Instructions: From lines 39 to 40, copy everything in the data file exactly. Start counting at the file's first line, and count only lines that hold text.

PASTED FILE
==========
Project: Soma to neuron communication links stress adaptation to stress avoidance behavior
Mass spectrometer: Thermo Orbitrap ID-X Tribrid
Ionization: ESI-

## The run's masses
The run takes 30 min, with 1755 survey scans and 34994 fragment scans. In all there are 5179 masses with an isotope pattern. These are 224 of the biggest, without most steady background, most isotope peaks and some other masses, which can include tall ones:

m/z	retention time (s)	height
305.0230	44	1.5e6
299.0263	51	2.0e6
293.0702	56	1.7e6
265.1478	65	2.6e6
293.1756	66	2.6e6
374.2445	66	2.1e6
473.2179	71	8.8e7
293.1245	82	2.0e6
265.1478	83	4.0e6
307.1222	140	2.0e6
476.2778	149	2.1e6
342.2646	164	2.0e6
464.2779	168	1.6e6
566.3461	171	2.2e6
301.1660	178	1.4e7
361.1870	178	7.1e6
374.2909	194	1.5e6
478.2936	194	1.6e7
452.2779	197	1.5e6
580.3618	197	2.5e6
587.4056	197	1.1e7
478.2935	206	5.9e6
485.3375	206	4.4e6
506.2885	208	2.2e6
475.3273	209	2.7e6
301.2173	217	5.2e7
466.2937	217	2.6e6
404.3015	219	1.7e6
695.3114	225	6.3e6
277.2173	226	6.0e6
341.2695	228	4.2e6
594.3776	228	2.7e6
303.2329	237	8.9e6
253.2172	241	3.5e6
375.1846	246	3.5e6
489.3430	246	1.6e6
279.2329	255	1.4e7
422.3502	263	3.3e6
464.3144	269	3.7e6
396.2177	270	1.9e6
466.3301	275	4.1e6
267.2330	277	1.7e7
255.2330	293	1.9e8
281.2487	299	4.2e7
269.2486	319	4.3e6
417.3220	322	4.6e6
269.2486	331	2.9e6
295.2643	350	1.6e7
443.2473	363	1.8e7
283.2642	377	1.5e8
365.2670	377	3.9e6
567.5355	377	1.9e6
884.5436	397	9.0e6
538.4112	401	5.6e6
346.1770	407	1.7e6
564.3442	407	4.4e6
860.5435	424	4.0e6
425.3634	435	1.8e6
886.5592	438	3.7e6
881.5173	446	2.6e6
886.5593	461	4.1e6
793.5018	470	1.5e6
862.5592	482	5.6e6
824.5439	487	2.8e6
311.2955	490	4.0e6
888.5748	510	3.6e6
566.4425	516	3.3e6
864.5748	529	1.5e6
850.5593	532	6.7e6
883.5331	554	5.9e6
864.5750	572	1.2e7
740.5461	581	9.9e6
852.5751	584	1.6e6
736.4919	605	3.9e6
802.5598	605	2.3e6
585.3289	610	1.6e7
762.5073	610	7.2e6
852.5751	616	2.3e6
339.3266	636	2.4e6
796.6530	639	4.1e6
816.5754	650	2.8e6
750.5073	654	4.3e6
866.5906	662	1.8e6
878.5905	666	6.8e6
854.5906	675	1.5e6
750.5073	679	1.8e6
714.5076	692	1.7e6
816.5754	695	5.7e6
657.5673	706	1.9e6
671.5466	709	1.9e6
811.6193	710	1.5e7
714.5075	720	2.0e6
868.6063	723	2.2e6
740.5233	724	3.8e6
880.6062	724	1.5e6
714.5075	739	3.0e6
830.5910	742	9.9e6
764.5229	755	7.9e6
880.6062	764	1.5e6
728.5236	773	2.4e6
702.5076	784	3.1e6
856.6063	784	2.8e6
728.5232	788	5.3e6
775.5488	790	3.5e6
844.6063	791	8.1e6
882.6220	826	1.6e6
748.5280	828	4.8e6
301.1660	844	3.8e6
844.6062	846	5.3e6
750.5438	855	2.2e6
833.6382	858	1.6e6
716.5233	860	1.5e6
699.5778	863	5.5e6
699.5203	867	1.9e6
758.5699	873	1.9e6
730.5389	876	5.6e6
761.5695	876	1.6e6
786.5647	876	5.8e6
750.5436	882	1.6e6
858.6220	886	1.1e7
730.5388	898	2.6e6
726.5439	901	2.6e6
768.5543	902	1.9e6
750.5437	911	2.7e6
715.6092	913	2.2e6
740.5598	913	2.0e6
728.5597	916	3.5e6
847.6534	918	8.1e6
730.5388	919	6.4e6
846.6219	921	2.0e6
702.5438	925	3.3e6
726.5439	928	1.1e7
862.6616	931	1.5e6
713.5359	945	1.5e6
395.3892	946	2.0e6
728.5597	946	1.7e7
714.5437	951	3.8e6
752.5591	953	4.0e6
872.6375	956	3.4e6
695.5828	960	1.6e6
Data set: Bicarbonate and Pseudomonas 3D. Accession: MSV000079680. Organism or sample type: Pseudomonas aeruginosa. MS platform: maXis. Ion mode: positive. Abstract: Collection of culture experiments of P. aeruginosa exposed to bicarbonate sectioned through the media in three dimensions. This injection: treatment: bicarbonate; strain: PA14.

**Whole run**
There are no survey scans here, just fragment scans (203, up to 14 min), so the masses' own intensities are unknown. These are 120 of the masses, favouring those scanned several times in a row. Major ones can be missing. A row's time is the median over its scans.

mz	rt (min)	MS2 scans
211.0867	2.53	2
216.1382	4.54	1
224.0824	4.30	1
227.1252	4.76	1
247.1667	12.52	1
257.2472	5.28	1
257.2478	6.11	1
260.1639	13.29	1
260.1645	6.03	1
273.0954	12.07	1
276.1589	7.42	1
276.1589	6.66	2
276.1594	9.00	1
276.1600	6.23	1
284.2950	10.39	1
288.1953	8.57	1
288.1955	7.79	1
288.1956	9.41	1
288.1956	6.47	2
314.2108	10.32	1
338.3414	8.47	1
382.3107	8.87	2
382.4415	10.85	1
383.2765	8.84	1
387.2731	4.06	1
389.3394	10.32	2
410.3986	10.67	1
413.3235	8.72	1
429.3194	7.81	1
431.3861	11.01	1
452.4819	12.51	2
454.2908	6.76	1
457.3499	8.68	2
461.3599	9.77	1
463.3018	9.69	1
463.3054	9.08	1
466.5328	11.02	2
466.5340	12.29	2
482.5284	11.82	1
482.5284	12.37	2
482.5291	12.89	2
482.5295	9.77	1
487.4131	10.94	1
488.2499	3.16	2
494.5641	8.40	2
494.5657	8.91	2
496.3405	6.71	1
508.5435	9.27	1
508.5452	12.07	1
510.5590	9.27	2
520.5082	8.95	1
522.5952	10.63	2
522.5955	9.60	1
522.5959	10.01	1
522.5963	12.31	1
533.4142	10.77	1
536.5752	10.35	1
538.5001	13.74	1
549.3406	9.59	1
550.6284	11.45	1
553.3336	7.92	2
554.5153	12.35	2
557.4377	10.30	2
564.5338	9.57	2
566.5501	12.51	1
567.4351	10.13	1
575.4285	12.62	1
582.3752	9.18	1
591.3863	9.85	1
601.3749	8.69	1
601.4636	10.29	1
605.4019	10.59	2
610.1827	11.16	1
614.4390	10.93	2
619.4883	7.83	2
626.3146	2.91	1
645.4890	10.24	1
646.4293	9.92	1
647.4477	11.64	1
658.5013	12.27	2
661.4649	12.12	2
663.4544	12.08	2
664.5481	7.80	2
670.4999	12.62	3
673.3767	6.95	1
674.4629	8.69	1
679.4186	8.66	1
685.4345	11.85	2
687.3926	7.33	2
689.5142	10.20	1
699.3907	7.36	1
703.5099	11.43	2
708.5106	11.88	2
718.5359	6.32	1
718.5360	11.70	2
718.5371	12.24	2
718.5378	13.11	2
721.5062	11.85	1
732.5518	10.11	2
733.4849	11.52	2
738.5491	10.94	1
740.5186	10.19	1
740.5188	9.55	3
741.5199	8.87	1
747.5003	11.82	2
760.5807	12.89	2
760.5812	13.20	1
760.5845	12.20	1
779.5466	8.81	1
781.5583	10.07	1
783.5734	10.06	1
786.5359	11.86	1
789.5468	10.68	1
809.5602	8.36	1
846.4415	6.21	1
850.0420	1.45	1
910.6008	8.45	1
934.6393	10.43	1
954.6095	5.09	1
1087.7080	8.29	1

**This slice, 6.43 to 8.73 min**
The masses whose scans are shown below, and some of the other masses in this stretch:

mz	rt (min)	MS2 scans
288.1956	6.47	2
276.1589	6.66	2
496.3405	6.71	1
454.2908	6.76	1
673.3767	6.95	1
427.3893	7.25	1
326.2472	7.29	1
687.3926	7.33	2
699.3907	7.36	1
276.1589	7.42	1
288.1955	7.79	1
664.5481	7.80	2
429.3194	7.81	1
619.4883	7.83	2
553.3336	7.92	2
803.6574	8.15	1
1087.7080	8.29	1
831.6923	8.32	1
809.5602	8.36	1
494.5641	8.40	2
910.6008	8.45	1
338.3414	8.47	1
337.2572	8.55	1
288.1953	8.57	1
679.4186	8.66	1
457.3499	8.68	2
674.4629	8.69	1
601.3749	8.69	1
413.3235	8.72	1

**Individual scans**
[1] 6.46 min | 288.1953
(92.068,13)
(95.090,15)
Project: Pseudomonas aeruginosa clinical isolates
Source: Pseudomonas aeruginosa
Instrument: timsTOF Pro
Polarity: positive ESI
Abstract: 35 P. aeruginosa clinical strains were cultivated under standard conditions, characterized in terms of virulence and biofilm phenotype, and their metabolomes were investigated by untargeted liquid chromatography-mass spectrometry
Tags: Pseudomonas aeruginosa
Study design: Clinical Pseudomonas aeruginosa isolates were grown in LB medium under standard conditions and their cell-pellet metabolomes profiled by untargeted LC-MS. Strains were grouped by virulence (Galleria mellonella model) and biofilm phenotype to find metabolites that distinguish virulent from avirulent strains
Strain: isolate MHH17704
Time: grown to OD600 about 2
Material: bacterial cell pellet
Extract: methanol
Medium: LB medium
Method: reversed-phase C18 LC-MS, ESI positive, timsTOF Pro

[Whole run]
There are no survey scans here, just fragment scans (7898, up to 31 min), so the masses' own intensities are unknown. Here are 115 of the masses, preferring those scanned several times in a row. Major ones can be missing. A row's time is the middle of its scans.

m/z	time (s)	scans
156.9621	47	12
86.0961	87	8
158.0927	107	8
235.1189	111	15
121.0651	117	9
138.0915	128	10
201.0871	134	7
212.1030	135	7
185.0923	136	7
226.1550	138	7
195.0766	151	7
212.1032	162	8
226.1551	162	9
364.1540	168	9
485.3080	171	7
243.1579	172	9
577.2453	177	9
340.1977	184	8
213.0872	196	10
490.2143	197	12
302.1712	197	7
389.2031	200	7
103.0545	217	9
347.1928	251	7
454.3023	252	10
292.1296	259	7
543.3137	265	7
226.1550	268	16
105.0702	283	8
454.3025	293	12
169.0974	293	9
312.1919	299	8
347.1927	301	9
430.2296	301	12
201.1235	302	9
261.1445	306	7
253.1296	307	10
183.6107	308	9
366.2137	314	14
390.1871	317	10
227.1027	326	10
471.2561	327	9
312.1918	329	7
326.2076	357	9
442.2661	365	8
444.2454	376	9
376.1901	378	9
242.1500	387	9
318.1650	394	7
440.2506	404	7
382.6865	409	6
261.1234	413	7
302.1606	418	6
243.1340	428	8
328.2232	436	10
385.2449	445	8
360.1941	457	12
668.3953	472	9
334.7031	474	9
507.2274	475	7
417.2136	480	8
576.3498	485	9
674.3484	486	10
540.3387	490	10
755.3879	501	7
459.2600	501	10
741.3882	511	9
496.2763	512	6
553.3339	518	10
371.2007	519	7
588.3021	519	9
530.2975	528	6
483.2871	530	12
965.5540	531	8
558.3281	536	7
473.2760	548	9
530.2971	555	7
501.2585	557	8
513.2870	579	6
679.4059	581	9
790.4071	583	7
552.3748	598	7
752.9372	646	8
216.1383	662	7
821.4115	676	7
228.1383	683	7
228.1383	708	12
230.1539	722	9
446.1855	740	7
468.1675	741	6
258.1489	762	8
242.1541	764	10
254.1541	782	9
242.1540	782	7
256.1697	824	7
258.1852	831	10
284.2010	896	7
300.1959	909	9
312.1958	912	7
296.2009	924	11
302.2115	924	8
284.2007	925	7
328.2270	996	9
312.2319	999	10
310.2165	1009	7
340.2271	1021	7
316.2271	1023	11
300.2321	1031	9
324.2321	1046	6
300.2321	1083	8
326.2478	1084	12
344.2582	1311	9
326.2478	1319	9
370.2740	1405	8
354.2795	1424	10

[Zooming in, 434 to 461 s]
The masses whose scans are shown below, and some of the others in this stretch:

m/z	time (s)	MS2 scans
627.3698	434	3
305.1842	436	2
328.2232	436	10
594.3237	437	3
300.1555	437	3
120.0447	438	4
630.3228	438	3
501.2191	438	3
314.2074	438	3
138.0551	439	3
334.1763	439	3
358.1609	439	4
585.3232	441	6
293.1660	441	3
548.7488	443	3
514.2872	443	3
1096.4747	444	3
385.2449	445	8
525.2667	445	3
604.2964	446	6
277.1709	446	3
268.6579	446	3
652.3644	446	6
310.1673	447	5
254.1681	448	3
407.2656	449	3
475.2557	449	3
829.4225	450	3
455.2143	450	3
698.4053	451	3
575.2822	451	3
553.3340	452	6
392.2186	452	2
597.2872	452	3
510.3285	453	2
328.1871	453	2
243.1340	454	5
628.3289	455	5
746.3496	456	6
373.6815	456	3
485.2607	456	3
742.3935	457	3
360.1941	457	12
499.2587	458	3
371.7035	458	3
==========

303.2329	237	8.9e6
253.2172	241	3.5e6